• I don’t disagree with your conclusions, but I disagree with using CoD:MW3 as an example, for several reasons. Firstly, it’s a primarily multiplayer game, so campaign spoilers won’t have an impact on sales. Secondly, based on it’s previous two iterations, we all knew 95% of what would be included in MW3, and hyping expected features didn’t really do anything but make marginally more people aware that the game existed.

    As for ME3, when I heard about the script leak, I was wondering why anyone would read it – why spoil the game for yourself? Again, it served little more than to give the game publicity.

    Maybe this is happening because game publishers are realising that conventional advertising isn’t working as well as it used to, because the majority of their target audience has moved away from conventional media (TV, newspapers and “gossip” magazines). Sure, publishers are still advertising on youtube, and gaming sites, but these forms of advertising don’t have the same impact as supposed ‘leaks’. So, yea, publishers/devs should be more open about what they’re doing, but the consumers should also learn to grow up and not throw a hissy fit if they don’t get what they want, and I believe that the latter must happen before the former has any chance of occurring.

    • It’s easy to view it as a hissy fit but you’ve got to keep in mind that they’re investing a lot of money in the games and their marketing. They’ve got a lot riding on this stuff.
      Imagine one of the cornerstones of your advertising campaign was a huge E3 presentation, then a week before E3 all your big ‘wow, look at that’ moments in the presentation were leaked. You’ve essentially paid for the E3 time, the work preparing the presentation, the flights out there and all the associated costs, when the end result is Kotaku running blurry videos without context. I’ve got nothing against what Kotaku do (I enjoy it a lot) but imagine being on the other side.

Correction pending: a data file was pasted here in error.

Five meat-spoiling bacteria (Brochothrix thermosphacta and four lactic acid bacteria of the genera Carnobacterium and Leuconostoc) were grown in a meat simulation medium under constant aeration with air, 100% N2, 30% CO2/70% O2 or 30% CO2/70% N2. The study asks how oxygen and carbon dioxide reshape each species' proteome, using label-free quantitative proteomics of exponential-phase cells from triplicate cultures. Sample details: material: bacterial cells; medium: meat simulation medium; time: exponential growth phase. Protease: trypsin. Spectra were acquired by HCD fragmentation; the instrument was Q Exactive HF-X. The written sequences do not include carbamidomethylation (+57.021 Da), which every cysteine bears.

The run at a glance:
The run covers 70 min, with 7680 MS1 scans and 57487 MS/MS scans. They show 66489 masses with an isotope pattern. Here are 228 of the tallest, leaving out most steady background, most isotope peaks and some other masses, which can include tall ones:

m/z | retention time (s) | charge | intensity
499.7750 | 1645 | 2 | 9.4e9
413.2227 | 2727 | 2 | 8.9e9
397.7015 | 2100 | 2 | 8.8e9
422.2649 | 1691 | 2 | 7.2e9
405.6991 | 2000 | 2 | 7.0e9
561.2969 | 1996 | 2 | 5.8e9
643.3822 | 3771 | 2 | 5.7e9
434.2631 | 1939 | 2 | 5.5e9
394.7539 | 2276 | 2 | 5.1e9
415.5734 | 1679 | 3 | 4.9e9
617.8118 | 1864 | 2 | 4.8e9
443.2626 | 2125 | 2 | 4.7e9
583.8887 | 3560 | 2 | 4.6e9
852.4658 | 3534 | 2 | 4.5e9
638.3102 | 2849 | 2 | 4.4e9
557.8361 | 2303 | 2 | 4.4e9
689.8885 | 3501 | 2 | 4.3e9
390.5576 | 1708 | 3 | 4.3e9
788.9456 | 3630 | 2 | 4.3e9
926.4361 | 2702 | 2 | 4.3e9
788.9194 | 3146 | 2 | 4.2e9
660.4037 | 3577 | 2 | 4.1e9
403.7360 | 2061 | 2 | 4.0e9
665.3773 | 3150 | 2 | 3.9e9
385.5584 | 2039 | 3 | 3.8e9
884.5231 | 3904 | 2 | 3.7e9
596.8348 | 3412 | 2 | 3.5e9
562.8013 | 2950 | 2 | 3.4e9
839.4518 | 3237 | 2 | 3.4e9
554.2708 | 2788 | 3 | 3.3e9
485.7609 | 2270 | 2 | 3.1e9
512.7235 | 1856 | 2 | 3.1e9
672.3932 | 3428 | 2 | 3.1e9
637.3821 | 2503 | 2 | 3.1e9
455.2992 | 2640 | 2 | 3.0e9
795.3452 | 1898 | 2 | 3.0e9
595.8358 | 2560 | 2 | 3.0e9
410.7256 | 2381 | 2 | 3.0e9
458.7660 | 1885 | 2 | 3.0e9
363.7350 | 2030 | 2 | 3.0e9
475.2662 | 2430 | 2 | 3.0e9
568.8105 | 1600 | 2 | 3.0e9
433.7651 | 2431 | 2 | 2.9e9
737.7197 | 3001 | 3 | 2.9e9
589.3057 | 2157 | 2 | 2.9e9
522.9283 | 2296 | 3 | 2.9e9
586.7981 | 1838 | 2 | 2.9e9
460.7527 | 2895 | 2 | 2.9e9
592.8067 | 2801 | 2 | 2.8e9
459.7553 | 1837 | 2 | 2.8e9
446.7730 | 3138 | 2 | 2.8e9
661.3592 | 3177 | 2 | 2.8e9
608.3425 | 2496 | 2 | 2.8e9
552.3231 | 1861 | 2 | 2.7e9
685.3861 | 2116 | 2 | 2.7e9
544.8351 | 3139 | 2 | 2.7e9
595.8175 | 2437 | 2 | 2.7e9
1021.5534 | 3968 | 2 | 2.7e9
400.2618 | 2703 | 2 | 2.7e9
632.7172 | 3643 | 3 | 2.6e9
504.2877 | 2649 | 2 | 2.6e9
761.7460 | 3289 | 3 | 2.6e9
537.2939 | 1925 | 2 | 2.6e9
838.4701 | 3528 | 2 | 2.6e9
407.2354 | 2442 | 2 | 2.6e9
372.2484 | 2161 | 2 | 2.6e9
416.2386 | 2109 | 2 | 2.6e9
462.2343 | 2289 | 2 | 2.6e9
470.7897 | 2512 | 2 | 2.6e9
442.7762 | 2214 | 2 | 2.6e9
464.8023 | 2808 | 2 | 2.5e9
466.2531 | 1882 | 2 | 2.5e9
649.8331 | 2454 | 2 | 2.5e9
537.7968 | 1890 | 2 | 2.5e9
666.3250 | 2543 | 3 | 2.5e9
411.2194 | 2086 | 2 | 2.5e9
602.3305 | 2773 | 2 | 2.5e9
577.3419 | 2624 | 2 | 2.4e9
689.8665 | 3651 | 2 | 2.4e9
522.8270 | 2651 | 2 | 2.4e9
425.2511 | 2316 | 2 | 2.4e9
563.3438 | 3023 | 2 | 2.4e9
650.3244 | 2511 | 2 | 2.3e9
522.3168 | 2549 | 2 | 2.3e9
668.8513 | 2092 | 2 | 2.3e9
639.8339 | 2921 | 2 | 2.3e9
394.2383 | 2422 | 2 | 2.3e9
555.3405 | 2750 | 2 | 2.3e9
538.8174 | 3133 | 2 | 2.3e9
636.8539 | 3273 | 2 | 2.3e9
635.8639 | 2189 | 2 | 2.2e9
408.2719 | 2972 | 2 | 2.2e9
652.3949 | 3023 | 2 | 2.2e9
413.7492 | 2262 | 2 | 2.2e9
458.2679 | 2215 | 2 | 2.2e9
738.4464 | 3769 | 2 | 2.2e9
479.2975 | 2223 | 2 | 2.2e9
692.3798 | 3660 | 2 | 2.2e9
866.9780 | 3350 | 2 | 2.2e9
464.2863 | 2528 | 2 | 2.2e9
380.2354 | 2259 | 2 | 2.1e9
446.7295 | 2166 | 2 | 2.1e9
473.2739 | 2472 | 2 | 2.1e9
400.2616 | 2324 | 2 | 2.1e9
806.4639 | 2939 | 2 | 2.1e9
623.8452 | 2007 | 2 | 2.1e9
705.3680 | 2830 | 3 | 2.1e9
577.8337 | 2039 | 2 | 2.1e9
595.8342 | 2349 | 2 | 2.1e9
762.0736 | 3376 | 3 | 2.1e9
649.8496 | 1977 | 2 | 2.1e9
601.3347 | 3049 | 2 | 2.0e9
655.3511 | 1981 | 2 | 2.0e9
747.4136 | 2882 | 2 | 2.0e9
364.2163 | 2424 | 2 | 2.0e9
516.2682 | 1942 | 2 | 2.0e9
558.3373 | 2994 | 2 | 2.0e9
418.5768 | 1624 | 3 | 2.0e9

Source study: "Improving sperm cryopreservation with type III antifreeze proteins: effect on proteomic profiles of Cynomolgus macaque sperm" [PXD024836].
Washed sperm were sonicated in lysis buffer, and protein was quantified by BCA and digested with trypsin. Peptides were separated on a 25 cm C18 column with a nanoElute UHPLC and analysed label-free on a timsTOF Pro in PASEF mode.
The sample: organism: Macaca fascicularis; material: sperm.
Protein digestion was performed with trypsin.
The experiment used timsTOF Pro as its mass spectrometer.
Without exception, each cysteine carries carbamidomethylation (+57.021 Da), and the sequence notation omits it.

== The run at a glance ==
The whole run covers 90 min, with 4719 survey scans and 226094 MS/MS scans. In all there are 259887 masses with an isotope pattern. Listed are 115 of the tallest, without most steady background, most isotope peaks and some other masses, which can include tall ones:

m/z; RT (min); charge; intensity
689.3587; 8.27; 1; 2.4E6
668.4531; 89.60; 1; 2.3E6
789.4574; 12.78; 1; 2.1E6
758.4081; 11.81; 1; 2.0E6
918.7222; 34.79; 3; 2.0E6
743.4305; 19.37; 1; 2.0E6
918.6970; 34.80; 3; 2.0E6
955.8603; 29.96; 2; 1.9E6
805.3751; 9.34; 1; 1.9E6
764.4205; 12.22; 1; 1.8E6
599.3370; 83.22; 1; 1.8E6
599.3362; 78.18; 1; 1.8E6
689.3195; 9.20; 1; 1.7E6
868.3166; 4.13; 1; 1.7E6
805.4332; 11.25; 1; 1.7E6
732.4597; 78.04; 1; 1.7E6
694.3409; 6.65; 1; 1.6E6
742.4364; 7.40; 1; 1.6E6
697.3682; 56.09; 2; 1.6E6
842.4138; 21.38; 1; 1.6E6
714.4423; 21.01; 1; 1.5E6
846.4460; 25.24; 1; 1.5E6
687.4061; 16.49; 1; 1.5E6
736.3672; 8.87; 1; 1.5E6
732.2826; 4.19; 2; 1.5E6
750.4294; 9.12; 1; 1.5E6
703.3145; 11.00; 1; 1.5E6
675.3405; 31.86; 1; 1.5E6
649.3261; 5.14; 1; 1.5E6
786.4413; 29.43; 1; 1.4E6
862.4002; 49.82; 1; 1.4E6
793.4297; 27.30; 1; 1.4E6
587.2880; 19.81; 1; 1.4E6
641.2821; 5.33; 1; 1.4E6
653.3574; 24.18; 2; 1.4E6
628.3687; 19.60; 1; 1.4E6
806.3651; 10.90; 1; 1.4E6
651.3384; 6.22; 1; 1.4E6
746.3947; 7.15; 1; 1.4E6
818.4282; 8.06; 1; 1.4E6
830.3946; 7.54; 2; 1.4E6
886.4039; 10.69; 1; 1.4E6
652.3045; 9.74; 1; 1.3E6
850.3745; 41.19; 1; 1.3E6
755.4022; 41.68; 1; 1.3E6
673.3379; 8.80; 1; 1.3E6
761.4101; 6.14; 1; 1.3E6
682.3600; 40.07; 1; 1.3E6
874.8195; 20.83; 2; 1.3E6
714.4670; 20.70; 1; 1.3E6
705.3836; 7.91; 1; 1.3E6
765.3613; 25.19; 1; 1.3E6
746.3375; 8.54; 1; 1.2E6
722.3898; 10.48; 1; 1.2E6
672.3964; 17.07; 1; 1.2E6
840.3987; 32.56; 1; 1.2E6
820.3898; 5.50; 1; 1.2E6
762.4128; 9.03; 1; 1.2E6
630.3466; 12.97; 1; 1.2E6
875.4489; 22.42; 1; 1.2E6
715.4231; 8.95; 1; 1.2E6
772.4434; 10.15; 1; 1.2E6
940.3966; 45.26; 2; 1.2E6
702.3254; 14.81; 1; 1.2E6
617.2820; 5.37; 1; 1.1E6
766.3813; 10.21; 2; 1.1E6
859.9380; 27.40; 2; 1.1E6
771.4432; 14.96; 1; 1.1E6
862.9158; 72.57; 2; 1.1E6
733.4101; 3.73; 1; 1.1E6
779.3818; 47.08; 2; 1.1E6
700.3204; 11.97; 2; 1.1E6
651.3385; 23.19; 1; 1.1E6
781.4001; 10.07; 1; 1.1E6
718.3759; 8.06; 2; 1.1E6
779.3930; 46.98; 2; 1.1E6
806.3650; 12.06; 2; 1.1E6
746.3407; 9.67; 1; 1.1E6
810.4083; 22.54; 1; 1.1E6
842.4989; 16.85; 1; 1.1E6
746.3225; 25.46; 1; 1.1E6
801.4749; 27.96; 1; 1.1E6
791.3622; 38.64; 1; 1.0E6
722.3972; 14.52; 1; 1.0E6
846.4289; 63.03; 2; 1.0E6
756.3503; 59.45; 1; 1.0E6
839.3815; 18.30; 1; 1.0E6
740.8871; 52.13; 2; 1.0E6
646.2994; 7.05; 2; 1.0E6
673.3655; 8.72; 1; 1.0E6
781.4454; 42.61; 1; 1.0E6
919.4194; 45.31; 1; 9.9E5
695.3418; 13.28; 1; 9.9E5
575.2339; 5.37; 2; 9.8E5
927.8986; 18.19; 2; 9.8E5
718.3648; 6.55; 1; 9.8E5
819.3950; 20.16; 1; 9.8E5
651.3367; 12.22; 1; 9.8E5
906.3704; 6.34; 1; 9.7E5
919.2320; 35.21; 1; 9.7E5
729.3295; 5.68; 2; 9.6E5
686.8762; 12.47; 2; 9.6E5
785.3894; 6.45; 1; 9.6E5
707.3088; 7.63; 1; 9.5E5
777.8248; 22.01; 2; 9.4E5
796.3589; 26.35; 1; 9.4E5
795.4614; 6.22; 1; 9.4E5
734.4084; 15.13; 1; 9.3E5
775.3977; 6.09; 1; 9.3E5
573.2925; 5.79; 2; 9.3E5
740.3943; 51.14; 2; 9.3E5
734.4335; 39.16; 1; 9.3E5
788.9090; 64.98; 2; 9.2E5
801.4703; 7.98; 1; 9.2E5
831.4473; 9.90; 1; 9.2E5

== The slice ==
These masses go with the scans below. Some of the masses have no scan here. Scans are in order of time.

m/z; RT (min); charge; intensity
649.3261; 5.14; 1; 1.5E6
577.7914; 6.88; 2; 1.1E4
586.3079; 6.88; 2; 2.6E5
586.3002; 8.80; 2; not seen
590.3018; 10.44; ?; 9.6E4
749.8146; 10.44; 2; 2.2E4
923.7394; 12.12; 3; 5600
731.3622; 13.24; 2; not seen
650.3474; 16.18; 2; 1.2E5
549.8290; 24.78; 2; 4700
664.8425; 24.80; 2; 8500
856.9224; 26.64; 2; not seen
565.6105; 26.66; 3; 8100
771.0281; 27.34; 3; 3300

Worst of all you’re still locked into doing the presentation. You’ve got to stand in a room full of people who know basically what you’re going to say and somehow get them excited about the news that broke a week ago (which in internet time might as well be last year).
      You could have just e-mailed some videos and a chunk of text to the major internet news outlets and got a better result with a fraction of the work and price tag. It’s not just E3 and the other expos. They do the same thing with websites like IGN only to have the big, well written article scooped by hastily covered gossip. Totally knocking the wind out of their sails.

      Don’t get me wrong. It used to drive me nuts that Rare was secretive purely for the sake of being secretive, even if it was a little fun sometimes, but it’s understandable that some of these companies are going to be pissed when their plans get shattered in such a lame way.